Superintendent Wayne Barker will lean on Northwest Allen County Schools’ elected leaders as he sets goals for the district.
And that should happen soon. Barker told the five-member board on Monday that it’s on his to-do list for his first three months.
“I know my success here, a large part of it will come – especially for this year’s success, at least – will come from the success I can have in the first 90 days of establishing myself as superintendent,” Barker said.
Barker, whose contract began July 1, replaced longtime Superintendent Chris Himsel, who retired from the role June 30.
Each 30-day block within the 90-day plan has a different focus, Barker said. He shared a photograph of someone being sprayed in the face with a firehose to illustrate his first few weeks.
“I feel like I’m drinking from a firehose, but I know that’s a normal part of the transition,” Barker said. “I’m learning from everyone.”
Barker said he needs to spend as much time listening to everyone as possible, not just the district’s 8,000 students and 1,100 employees but other stakeholders who love and are invested in NACS. He invited people to contact him as he shared his district contact information and Twitter handle, @NACS_Supt.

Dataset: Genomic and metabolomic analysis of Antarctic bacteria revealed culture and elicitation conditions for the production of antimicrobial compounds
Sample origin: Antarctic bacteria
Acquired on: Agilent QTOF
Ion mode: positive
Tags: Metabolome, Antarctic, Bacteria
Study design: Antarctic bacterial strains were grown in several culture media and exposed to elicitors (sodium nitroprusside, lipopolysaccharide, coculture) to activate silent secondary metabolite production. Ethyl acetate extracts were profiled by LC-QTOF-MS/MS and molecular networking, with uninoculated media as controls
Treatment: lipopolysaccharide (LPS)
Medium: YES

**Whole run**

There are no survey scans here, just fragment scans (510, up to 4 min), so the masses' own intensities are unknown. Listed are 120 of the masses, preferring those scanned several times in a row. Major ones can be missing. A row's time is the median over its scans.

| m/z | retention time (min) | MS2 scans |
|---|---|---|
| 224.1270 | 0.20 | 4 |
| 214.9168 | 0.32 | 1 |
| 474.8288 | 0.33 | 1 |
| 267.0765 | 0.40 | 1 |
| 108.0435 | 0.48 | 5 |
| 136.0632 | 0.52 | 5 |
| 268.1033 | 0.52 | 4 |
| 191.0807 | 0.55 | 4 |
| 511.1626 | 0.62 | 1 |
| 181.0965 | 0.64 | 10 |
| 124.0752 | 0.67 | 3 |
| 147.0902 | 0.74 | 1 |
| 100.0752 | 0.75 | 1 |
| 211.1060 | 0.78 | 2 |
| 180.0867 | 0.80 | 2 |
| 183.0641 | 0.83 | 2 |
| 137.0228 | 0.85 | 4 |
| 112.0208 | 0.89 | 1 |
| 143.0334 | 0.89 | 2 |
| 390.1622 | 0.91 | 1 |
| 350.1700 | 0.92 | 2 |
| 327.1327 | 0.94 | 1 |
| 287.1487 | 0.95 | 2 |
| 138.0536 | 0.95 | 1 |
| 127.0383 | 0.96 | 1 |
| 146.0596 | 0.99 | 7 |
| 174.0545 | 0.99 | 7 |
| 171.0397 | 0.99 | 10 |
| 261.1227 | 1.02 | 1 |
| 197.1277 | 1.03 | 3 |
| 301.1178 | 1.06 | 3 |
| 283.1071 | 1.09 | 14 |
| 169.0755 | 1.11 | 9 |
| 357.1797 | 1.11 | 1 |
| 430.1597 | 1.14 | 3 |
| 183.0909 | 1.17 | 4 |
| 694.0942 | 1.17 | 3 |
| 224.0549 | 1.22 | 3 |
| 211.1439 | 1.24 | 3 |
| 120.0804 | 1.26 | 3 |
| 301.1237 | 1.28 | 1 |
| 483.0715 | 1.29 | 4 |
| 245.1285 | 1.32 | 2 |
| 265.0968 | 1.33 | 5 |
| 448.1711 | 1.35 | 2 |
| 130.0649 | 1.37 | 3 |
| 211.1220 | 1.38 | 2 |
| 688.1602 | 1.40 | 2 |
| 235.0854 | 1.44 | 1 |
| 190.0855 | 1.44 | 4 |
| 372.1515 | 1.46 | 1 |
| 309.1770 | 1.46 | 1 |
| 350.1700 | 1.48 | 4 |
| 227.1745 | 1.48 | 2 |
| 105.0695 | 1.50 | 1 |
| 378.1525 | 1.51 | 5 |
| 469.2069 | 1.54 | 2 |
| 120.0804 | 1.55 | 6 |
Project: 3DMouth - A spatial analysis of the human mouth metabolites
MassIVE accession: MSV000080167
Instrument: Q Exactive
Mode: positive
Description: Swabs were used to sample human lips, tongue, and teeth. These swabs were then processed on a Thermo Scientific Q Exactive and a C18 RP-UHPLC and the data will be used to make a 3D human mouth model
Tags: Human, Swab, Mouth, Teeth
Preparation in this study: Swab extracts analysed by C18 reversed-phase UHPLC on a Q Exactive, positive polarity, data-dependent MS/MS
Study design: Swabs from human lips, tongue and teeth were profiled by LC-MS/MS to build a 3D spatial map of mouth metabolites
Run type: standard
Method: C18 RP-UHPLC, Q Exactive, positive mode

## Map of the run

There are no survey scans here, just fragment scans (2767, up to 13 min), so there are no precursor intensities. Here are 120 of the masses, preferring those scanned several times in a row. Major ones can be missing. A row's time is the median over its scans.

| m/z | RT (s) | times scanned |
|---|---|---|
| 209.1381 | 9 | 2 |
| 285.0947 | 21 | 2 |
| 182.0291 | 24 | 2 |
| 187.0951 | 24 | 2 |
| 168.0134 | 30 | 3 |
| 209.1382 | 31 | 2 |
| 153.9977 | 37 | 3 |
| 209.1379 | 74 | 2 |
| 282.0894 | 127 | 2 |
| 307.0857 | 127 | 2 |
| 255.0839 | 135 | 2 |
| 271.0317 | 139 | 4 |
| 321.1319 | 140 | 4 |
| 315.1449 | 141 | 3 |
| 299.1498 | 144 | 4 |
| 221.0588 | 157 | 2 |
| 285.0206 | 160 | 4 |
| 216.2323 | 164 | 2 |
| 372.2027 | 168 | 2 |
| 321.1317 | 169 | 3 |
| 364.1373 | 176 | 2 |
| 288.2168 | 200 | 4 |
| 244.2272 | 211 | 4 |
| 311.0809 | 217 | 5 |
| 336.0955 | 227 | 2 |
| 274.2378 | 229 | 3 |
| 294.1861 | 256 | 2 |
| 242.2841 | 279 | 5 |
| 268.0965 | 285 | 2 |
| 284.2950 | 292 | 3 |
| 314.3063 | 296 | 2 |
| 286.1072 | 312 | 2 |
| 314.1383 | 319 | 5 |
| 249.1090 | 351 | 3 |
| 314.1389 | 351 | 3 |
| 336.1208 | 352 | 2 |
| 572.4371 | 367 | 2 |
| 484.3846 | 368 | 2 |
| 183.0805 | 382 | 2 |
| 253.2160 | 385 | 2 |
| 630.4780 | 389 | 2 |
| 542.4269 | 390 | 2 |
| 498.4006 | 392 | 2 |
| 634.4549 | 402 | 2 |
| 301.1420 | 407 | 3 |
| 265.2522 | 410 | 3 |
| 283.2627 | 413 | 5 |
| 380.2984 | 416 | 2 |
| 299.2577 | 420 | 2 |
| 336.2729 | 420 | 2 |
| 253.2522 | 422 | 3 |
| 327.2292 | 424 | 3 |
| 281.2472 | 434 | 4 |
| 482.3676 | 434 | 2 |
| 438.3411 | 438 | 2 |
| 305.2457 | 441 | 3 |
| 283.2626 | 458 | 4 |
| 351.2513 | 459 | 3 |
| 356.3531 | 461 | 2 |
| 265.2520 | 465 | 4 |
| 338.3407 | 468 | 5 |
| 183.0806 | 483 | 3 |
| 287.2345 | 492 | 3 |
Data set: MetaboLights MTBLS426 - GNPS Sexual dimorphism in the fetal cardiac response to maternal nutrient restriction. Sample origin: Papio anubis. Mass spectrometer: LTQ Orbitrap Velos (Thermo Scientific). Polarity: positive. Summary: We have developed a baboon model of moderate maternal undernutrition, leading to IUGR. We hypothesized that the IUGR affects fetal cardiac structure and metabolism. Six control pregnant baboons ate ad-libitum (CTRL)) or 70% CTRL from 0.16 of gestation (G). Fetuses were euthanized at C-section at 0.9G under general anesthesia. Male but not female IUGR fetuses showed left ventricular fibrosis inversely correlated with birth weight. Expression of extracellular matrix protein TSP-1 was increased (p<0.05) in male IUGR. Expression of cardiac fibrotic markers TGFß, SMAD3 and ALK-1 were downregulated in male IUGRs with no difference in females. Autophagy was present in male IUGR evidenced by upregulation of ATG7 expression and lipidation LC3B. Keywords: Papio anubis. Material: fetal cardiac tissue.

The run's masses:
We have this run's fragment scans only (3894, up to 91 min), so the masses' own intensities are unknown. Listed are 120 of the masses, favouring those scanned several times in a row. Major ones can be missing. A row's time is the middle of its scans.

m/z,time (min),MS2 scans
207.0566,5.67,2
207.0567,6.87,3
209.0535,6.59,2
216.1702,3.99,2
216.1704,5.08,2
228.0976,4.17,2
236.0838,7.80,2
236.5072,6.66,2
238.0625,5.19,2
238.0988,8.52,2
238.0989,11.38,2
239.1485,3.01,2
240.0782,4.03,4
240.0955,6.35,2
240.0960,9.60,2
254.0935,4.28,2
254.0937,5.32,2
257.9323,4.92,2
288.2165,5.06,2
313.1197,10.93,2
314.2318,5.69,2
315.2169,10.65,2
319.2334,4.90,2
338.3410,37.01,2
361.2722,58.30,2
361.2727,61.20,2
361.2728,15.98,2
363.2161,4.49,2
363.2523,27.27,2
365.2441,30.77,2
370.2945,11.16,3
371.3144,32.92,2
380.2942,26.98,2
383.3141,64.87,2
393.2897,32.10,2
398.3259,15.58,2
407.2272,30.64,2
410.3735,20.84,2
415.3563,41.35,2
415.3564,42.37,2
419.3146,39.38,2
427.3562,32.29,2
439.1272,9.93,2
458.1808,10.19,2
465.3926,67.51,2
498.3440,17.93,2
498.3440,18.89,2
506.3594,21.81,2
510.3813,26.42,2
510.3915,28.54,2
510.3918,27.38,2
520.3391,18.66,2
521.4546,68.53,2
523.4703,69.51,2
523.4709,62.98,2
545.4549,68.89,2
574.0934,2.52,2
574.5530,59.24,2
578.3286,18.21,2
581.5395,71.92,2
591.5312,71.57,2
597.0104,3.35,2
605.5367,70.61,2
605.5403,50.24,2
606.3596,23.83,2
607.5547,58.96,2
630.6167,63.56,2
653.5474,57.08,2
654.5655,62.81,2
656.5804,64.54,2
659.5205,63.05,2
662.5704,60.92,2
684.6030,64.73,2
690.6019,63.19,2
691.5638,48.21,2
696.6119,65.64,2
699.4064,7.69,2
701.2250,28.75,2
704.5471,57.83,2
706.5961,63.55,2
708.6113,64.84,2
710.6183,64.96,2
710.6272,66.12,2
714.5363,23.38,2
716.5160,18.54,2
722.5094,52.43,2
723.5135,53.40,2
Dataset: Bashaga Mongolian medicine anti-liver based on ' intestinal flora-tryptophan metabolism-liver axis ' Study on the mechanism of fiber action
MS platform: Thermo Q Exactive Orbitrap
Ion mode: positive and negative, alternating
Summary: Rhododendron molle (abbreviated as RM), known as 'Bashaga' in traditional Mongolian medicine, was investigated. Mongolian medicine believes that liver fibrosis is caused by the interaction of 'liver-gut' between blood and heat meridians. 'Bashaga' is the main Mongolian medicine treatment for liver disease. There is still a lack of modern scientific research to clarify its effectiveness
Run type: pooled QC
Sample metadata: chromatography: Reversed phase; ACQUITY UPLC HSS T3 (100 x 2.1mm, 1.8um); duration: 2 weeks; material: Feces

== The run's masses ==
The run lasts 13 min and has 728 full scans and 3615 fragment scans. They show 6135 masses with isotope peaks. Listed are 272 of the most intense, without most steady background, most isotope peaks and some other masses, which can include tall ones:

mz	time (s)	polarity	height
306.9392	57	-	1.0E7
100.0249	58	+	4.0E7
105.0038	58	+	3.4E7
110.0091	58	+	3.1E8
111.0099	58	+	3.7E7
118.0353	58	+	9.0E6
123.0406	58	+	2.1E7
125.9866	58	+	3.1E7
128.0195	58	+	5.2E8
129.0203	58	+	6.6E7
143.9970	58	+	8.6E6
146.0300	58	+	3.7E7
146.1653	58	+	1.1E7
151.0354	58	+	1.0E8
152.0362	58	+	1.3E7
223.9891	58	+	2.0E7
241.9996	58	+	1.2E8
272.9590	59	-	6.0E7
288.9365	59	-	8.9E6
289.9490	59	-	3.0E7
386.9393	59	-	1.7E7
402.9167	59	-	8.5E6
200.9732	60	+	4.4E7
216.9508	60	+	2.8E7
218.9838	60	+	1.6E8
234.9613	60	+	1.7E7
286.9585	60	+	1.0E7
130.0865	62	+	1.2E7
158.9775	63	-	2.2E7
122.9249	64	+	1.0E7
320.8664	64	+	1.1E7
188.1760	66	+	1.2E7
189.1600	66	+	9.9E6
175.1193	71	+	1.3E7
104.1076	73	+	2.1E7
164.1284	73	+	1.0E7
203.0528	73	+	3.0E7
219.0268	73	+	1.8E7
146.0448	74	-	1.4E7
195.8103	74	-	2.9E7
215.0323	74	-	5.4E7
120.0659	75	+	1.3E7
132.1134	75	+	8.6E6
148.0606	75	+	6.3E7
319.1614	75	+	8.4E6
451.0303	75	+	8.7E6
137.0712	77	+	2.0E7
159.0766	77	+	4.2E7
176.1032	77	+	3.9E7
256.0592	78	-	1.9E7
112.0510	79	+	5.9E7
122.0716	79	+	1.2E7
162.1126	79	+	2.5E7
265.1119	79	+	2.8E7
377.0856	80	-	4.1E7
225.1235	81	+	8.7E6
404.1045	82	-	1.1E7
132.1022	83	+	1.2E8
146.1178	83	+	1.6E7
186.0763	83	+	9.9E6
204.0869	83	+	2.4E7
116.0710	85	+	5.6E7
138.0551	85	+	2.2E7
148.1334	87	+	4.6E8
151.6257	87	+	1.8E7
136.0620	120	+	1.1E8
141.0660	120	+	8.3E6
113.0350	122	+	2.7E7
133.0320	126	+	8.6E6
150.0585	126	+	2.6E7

“I do want to be available,” he said.
Ron Felger, board president, said in a phone interview Tuesday that Barker’s willingness to talk isn’t an act.
“He truly is open to anybody,” Felger said.
For his second month, Barker wants to learn about the district’s culture. This will involve learning how things work, such as meetings and communication with various groups, such as employees and families.
Barker will devote the last phase of his 90-day plan to goal-setting.
“I’ll be relying on you to help me establish those goals as we move forward,” he told the board. “I know we’ve got a lot of pressing needs.”
Felger, whose tenure has included the hiring of four superintendents, couldn’t recall a previous superintendent presenting a plan to the board like Barker did.
“It’s just really great for the community that he has a plan,” Felger said.